Trailhead News: Public Hikes, Conservation Futures, & No-Fee Park Days

Welcome to The Trailhead, where we share important information about trails and outdoor recreation around the Inland Northwest!

Recreation visits spike

The data is in, and confirms recreational visits to United States Forest Service lands saw a huge jump in 2020. Dispersed recreation sites and Wilderness Areas saw the largest spike in visitors, with an increase of 25% over the previous year. The information comes from National Visitor Use Monitoring data. Hiking/walking is the top recreational activity, with 48.8% of visitors participating. “Viewing Natural Features” comes in as a close second with 44.4%.

Great American Outdoors Act proposed projects for 2022 announced

In our region, highlights include bridge replacements within the Colville National Forest and funds for addressing deferred maintenance needs on the Elkhorn Crest National Scenic Trail and within the Hells Canyon National Recreation Area.

Spokane County’s Conservation Futures Program accepting property nominations

The most recent round of nominations to Spokane County Park’s Conservation Futures funding program is open through July 31. Properties are currently being nominated for consideration for inclusion in the program. Once the nominations close, a public meeting will be held in early September to gather input on the nominations, which will be ranked by Spokane County Parks’ Land Evaluation Committee later this fall.

Hiker with a backpack looking at the sunset view atop rocks at Scotchman Peaks wilderness.
Scotchman Peaks // Photo: Aaron Theisen

Free public hikes in the Scotchman Peaks

Check out the website for Friends of Scotchman Peak Wilderness for their free summer hiking series on “Family Fun in the Forest.” There are several family-friendly hikes in the series in July and August, along with strenuous hike offerings for those looking for a more challenging hike. These hikes are sure to fill up, so register soon!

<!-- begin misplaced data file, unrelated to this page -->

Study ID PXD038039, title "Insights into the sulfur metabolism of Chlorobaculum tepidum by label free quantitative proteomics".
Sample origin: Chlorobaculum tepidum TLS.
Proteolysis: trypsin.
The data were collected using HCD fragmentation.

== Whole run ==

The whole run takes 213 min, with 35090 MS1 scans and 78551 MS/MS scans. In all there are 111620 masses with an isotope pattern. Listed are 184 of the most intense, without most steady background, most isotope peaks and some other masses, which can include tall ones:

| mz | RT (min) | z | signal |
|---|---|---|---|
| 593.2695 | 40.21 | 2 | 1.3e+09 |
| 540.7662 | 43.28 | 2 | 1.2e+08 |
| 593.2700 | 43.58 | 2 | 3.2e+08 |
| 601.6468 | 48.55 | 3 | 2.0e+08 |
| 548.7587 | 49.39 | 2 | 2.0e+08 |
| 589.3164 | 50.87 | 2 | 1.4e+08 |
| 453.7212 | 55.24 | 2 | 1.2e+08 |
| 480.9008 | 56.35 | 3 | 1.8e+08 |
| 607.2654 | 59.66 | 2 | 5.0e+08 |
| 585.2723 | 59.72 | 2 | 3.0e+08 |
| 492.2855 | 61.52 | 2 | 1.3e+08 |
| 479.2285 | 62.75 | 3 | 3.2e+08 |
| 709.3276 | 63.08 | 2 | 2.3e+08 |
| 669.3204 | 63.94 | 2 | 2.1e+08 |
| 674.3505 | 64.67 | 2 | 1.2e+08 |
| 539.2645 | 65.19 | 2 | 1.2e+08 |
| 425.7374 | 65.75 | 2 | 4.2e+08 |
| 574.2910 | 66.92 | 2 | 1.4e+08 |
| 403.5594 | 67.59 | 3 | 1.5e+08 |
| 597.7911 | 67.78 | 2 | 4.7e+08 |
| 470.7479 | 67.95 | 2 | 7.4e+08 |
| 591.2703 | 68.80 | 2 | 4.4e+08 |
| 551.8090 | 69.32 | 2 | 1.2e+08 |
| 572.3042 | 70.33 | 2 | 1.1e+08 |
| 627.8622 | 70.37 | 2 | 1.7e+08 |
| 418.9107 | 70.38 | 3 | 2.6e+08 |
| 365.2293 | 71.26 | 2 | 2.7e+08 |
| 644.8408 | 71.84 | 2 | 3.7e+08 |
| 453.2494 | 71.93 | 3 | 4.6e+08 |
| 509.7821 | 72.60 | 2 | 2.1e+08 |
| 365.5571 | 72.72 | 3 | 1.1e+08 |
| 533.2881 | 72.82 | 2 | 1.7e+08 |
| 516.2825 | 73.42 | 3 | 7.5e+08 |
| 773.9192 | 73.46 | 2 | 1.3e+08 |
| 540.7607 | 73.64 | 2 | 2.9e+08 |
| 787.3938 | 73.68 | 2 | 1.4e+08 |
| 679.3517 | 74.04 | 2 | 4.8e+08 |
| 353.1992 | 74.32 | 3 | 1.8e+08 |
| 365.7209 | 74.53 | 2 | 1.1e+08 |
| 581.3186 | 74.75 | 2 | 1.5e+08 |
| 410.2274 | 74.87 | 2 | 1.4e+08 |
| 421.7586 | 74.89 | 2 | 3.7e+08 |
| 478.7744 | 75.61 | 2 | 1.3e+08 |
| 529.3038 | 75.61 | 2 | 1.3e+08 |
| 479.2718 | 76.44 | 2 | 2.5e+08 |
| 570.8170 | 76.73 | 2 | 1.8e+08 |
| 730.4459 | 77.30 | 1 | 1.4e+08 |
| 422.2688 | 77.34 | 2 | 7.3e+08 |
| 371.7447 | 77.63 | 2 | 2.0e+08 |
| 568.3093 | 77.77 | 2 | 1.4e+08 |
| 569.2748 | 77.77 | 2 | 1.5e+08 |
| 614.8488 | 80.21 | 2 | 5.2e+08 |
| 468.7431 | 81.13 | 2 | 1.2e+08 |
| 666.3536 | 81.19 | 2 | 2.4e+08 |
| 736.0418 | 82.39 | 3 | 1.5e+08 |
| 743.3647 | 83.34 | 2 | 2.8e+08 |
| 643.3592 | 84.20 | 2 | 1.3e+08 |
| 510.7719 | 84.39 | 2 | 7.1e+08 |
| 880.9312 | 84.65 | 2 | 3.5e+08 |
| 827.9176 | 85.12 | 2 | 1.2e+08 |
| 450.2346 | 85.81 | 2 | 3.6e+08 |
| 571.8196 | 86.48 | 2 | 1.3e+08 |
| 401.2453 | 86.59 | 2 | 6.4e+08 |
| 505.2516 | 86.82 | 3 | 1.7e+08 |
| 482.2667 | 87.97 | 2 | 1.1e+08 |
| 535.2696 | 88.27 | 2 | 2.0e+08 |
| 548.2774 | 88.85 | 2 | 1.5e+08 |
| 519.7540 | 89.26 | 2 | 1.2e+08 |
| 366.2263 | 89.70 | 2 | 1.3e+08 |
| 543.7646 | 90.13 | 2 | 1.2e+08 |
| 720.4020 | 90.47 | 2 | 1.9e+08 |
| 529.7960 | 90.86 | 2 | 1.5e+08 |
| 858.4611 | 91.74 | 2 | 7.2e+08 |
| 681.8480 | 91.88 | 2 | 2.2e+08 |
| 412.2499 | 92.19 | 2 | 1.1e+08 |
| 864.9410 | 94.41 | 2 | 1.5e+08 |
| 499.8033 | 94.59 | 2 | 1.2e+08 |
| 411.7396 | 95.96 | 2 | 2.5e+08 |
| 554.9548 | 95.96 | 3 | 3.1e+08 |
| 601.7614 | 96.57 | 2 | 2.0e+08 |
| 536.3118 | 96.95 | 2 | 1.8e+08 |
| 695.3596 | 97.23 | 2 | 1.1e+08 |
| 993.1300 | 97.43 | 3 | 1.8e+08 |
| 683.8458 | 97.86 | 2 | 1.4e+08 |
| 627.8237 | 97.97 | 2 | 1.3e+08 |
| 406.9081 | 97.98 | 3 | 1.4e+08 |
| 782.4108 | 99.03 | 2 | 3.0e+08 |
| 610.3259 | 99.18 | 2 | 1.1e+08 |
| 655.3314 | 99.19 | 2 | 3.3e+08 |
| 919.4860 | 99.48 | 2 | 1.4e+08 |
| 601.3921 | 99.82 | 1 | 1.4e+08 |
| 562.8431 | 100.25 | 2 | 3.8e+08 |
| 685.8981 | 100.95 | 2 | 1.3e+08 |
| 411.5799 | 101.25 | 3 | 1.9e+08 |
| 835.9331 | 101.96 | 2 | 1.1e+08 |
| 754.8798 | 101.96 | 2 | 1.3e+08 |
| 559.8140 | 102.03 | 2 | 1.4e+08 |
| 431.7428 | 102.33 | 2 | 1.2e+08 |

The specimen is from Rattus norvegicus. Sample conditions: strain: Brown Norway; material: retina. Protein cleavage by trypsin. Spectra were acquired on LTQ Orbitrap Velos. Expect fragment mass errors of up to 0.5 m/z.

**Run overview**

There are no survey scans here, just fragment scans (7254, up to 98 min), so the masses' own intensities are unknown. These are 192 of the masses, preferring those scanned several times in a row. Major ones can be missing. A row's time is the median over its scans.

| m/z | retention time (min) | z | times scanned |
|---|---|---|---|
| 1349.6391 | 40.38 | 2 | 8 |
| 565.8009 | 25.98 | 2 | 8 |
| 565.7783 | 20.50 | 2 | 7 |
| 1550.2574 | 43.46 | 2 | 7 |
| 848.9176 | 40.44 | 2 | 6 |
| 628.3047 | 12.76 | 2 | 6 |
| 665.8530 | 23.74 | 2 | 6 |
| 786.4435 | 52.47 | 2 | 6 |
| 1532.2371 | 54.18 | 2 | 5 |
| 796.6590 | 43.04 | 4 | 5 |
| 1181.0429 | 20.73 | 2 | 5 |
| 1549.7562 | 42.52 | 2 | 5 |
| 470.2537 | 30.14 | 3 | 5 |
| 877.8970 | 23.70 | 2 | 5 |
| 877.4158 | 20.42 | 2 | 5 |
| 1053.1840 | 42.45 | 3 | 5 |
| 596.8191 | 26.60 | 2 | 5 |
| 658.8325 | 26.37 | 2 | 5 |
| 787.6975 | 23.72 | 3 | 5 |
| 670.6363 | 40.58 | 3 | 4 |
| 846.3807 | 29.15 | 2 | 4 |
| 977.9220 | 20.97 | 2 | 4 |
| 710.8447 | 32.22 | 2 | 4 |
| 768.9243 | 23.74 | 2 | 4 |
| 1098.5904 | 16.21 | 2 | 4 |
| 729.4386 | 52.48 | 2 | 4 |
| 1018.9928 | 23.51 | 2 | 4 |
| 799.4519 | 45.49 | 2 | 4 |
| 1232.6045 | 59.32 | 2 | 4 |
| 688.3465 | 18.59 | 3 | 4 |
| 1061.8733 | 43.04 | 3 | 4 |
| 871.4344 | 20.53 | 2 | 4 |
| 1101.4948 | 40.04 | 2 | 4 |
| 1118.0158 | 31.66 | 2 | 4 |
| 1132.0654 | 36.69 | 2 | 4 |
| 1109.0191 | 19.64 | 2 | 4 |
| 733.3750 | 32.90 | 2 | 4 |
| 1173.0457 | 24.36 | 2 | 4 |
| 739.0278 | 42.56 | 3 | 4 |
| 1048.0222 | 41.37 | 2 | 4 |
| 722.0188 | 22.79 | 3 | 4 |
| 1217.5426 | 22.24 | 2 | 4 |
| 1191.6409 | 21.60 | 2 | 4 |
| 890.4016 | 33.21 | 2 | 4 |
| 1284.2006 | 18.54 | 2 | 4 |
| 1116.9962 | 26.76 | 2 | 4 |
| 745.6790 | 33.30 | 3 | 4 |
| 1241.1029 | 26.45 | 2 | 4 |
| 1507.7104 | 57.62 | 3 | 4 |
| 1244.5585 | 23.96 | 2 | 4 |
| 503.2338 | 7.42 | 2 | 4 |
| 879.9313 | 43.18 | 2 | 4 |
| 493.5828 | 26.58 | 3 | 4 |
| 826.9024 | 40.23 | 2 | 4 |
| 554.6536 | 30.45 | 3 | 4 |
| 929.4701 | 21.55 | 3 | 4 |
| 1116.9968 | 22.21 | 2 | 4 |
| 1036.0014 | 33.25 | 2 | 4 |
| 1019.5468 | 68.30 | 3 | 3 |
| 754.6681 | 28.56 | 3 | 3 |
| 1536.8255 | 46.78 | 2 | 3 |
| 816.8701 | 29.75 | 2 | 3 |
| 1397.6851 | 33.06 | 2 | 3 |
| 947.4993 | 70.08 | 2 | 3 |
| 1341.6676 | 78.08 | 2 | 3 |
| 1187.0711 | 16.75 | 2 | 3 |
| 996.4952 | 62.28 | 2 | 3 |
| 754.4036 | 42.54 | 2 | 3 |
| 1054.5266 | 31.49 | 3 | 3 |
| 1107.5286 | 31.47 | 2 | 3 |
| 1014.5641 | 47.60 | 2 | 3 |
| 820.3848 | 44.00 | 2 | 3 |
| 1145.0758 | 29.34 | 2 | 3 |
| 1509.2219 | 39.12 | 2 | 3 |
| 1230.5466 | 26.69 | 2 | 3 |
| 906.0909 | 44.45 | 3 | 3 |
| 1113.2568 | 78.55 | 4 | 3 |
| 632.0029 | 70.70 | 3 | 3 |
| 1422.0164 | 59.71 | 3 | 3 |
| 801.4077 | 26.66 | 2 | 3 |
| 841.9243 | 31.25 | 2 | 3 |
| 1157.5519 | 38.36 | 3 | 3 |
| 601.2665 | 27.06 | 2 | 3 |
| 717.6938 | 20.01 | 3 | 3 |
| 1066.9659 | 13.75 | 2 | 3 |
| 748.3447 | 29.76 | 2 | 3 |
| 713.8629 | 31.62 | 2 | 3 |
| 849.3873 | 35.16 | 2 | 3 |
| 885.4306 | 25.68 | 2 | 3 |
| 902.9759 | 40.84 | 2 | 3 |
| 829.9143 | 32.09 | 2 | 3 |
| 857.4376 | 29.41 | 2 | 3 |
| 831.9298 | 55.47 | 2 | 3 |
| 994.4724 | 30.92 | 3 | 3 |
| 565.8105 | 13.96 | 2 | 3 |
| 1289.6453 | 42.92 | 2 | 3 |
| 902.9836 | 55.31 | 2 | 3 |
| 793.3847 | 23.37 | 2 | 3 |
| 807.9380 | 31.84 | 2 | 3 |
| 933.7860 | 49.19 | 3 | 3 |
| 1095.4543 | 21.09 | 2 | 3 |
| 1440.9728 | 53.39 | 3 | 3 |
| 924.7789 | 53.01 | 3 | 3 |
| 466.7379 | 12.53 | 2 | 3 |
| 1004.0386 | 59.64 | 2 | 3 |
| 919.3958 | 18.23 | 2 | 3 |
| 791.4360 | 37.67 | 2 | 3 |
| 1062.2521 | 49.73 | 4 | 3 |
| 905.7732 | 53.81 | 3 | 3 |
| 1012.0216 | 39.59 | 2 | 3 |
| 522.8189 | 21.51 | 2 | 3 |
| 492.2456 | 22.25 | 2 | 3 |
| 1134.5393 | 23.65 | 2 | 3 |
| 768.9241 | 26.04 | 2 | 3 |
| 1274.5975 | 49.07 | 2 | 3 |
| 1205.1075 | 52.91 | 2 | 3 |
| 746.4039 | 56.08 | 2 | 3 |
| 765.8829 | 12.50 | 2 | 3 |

How to score free access to Washington State Parks

August 25 is a free entry day at all Washington State Parks.

If you or someone you know is on a tight budget, remember that many public libraries also have Discover Passes available for check-out with a library card. Spokane County Library District has 22 “Check out Washington” backpacks available by reservation too. The backpacks include a Discover Pass, binoculars, and several field guides. Patrons may use the pass for seven days of exploration at any Washington State Park.

You can also earn a free one-year Discover Pass through state parks volunteerism: Washington Trails Association, Spokane Nordic Ski Association, and Evergreen East will all be hosting volunteer trailwork events at Mount Spokane State Park this summer.

Find the schedule for upcoming volunteer days at each nonprofit’s website.

Free days at Glacier National Park

Two fee-free days are planned in August at Glacier National Park. The first is August 4, the one year anniversary of the Great American Outdoors Act, and the second is August 25, the National Park Service birthday.

Two children holding handfuls of snow on a summertime snowfield at Logan Pass in Glacier National Park.
Glacier National Park. // Photo: Amy McCaffree

Holly Weiler writes The Trailhead column in each issue of Out There. During July and August she will be splitting her time between the garden and wilderness as she leads trail work crews into the Salmo Priest for Washington Trails Association.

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